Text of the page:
Werner Catel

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Werner Catel
Born (1894-06-27)June 27, 1894
Mannheim, Baden-Württemberg
Died April 30, 1981(1981-04-30) (aged 86)
Kiel, Schleswig-Holstein
Nationality German
Employer University of Leipzig, University of Kiel, Action T4
Known for Child euthanasia program during WWII, Action T4
Title Doctor

Werner Catel (27 June 1894 – 30 April 1981), Professor of Neurology and Psychiatry at the University of Leipzig, was one of three doctors considered an expert on the programme of euthanasia for children and participated in the Action T4 "euthanasia" program for the Nazis, the other two being Hans Heinze and Ernst Wentzler.

In early 1939 a farm labourer called Richard Kretschmar requested Catel's permission to euthanize one of his children, now identified as Gerhard Kretschmar, who had been born blind and deformed. Catel deferred the matter and suggested the father write directly to Hitler for permission. Hitler subsequently sent Dr. Karl Brandt to confer with Catel and decide on a course of action. On July 25, 1939 the child was killed.

The T4 program was influenced by a popular book written in 1920 by Alfred Hoche and Karl Binding. Catel as part of this program was surely influenced by it, too. In his 1962 publication, "Grenzsituation des Lebens" (Border situations of life), Catel argued for the reintroduction of euthanasia. As had Binding and Hoche, Catel identified three possible types of euthanasia.

  • Reine Euthanasie:

"Real" euthanasia was seen as the killing of a person who was suffering from so much pain, that an ever increasing amount of pain reducing drugs had to be administered. This consequently lead to the person's death.

  • Euthanasie im engeren Sinne:

The killing of a patient whose illness "according to medical experience" is so bad "that there is no hope of recovery", but whose death is also not to be expected in the near future. (See terminal sedation)

  • Euthanasie im weiteren Sinne:

The "extermination of the life of an "idiot child" or an adult in a similar condition. Catel defined "idiot children" as being "such monsters ... which are nothing but a massa carnis"(Martin Luther), have no personality or spiritual soul (Guardini), are unable to make decisions (Thomas More) or are unable to communicate with their surroundings.(Alfred Hoche)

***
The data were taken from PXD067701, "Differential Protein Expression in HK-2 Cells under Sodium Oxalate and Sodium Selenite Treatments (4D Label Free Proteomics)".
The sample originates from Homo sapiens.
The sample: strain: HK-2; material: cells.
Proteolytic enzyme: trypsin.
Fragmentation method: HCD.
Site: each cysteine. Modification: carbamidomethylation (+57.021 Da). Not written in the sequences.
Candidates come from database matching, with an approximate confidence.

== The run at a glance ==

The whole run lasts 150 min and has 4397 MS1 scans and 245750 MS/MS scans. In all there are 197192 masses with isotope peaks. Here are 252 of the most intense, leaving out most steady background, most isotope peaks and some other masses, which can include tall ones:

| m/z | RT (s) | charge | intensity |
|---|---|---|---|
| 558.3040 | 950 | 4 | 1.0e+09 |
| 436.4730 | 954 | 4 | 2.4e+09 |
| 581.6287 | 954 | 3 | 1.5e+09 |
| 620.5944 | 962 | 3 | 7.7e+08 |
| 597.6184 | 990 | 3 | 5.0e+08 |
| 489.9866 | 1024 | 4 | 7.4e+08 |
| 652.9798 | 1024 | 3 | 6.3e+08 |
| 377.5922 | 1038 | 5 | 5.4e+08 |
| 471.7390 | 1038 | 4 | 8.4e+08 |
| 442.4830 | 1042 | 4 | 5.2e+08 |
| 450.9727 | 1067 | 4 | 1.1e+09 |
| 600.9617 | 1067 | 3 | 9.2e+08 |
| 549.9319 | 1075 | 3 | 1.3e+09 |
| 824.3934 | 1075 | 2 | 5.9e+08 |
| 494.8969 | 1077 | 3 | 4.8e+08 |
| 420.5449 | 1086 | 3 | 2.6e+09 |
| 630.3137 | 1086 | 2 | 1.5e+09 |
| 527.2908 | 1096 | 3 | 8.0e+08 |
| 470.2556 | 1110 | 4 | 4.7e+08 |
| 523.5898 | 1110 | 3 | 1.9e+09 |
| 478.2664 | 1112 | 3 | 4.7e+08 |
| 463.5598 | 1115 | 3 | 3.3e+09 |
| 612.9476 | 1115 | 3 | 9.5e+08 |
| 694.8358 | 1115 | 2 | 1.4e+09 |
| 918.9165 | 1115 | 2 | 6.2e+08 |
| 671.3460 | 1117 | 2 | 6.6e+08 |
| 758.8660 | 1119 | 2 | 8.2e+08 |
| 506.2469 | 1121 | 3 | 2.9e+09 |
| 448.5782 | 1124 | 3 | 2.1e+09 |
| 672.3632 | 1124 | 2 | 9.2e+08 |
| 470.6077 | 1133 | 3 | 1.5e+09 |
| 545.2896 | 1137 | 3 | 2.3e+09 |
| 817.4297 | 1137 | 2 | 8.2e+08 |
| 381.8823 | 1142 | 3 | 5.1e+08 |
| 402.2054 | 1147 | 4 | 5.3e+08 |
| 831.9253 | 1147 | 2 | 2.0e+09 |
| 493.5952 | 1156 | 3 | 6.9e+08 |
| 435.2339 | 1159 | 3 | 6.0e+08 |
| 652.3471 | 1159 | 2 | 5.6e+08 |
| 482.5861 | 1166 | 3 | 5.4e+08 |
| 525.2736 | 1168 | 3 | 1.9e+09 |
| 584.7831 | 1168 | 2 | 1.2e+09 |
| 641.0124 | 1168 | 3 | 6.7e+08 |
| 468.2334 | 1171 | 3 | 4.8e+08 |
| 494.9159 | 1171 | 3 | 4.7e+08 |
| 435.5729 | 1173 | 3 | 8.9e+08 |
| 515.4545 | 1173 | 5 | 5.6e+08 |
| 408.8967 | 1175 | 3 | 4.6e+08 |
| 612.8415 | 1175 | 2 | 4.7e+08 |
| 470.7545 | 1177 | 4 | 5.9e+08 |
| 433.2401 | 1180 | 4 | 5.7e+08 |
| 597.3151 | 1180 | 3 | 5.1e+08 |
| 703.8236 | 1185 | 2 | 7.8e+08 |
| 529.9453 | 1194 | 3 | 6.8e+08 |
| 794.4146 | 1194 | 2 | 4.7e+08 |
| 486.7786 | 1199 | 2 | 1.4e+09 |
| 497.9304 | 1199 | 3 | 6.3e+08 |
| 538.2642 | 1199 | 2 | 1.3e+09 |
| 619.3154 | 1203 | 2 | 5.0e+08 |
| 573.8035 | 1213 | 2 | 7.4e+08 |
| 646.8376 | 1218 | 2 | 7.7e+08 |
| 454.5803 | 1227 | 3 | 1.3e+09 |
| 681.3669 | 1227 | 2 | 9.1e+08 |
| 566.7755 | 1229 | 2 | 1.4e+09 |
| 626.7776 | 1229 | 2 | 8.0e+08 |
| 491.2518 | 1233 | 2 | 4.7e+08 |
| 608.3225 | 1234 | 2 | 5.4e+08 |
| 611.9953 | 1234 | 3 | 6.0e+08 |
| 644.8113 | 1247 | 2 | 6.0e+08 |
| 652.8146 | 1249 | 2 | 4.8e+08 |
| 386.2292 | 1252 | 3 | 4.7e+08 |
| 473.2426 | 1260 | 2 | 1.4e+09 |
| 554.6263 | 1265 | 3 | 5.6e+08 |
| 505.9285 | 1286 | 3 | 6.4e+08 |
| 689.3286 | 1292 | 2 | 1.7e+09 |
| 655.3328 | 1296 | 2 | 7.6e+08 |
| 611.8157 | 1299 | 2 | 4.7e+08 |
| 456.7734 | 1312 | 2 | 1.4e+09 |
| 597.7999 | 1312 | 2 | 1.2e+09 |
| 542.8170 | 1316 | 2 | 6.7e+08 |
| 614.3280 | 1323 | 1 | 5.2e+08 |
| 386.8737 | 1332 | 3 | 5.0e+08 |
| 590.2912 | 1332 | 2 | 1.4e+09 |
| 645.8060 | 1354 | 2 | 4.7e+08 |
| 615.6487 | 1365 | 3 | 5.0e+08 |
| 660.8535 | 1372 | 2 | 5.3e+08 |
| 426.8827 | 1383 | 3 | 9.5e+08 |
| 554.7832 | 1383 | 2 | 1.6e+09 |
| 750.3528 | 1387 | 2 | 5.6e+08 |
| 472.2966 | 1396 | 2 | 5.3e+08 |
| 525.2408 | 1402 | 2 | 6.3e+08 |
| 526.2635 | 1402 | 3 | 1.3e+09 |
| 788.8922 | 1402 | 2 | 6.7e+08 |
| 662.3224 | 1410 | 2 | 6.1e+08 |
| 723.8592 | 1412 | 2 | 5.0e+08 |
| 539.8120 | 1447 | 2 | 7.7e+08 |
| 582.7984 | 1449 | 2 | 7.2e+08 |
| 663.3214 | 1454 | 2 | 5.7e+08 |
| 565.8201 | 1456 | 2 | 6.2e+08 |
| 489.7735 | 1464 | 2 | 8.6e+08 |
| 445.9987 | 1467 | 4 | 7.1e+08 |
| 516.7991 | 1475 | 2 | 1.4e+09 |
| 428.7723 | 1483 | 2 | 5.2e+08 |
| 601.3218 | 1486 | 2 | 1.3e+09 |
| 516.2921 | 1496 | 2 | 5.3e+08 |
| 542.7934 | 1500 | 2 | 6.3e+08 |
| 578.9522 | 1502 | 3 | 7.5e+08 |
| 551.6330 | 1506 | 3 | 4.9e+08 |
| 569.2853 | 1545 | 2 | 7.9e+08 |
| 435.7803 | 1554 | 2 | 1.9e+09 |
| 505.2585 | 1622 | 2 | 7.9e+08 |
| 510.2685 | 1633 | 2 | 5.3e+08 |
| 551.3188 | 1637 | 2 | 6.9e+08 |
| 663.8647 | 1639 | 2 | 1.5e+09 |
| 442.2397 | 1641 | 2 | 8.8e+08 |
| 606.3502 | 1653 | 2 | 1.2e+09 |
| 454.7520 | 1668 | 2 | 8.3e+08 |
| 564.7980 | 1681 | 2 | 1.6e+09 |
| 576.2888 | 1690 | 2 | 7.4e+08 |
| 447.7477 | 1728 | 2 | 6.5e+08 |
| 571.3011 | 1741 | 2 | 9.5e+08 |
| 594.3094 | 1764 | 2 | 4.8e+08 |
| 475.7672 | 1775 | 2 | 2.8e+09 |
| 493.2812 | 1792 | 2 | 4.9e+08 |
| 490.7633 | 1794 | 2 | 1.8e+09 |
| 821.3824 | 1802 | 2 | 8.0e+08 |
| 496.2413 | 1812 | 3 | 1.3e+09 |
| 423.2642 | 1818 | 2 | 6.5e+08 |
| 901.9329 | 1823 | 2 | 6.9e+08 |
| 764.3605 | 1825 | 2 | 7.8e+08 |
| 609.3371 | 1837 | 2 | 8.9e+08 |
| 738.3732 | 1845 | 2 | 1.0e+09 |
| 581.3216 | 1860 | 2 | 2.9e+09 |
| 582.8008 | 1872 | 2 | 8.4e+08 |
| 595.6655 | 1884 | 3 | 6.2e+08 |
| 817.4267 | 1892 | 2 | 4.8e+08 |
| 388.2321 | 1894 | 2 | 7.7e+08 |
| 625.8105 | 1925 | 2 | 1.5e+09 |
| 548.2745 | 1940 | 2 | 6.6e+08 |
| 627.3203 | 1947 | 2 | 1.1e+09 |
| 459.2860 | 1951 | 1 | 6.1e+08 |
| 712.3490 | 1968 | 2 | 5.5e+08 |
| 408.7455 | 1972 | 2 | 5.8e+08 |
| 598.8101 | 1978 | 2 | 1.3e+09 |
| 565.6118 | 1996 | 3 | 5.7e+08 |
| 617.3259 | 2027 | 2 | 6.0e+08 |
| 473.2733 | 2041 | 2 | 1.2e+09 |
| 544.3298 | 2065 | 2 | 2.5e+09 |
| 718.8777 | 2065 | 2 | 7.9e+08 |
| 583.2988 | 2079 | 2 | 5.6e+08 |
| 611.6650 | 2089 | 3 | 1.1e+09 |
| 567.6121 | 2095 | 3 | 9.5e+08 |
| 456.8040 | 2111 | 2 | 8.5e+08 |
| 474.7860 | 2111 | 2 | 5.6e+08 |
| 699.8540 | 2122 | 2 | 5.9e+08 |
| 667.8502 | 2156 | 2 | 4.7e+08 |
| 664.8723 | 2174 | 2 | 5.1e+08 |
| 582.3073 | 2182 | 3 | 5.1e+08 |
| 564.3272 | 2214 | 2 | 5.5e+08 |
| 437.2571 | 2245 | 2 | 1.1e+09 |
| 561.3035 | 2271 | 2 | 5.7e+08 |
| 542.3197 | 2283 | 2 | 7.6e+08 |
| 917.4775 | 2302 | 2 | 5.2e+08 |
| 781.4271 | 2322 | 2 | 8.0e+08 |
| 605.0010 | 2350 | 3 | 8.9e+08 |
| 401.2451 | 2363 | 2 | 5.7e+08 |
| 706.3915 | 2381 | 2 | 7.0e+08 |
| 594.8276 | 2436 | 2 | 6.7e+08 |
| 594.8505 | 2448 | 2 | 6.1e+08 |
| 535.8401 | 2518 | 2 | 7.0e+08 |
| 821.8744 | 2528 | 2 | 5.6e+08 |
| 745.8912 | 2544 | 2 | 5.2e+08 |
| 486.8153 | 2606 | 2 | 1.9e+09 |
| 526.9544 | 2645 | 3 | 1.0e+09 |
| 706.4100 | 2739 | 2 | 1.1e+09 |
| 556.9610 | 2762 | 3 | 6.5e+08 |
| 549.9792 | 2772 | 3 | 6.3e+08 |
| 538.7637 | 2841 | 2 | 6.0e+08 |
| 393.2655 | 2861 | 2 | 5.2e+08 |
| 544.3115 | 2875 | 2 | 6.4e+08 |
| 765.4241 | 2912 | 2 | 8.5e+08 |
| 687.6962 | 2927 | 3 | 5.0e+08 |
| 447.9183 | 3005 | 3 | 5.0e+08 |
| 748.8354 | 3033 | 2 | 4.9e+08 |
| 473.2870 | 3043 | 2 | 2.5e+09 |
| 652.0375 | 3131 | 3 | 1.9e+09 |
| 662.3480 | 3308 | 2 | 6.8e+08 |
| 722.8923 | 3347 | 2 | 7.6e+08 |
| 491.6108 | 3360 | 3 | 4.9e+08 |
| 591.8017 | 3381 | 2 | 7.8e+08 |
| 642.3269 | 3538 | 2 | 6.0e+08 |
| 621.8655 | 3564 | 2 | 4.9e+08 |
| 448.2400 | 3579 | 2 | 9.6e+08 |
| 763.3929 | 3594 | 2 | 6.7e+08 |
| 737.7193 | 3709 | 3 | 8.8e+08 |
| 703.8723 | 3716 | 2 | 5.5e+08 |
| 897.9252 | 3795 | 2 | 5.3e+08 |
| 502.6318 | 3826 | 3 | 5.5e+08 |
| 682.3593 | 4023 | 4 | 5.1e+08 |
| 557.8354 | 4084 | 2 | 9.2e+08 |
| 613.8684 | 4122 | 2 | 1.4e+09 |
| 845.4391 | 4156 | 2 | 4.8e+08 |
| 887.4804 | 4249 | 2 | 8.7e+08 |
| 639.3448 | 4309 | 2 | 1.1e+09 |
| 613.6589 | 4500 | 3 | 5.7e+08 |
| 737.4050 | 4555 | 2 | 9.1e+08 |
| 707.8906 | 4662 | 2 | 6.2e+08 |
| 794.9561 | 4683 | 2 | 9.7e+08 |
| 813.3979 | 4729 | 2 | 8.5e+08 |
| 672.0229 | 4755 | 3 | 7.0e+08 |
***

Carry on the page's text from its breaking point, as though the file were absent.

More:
After the war Catel took charge of the Mammolshöhe Children's Mental Home near Kronberg, where he continued to rally for the euthanasia of children deemed beyond hope. In 1949 he was found to have committed no grave crimes by a denazification board in Hamburg, and became attached to the University of Kiel in 1954. There was talk after his death in 1981, of establishing a Werner Catel Foundation with $200,000 of unclaimed money left after his death, but the idea was finally dismissed in 1984.

See also[edit]

Trivia[edit]

  • Catel was the first physician to describe what is now known as Lesch-Nyhan syndrome
  • His obituary controversially stated that he acted "in many ways, to the welfare and well-being of sick children."

References[edit]

  • Hans-Christian Petersen und Sönke Zankel. Werner Catel - ein Protagonist der NS-"Kindereuthanasie" und seine Nachkriegskarriere. In: Medizinhistorisches Journal. Medicine and the Life Sciences in History 38 (2003), S. 139-173.
  • Hans-Christian Petersen und Sönke Zankel: "Ein exzellenter Kinderarzt, wenn man von den Euthanasie-Dingen einmal absieht." - Werner Catel und die Vergangenheitspolitik der Universität Kiel. In: Hans-Werner Prahl u. a. (Hrsg.): Uni-Formierung des Geistes. Universität Kiel und der Nationalsozialismus. Kiel 2007, Bd. 2, S. 133-179.
  • Ernst Klee: Deutsche Medizin im Dritten Reich, S. Fischer Verlag Frankfurt/M., Oktober 2001 (Besprechung auf graswurzel.net)
  • Manfred Müller-Küppers: Die Geschichte der Kinder- und Jugendpsychiatrie unter besonderer Berücksichtigung der Zeit des Nationalsozialismus kinderpsychiater.org
  • Ortrun Riha: Das schwerbehinderte Kind als ethische Verantwortung. Die Bürde der Vergangenheit als Verantwortung für die Zukunft. In: 110 Jahre Universitätsklinik und Poliklinik für Kinder und Jugendliche in Leipzig. Basel 2003, S. 17 ff.
  • Joachim Karl Dittrich: Rechtfertigungen? Betrachtungen zu drei Buchveröffentlichungen Werner Catels. In: 110 Jahre Universitätsklinik und Poliklinik für Kinder und Jugendliche in Leipzig. Basel 2003, S. 27 ff.
  • Berit Lahm, Thomas Seyde, Eberhard Ulm: Kindereuthanasieverbrechen in Leipzig. Verantwortung und Rezeption. Plöttner Verlag, Leipzig 2008, ISBN 978-3-938442-48-7.

External links[edit]

*srticle on Catel in Der Spiegel 8/24/1960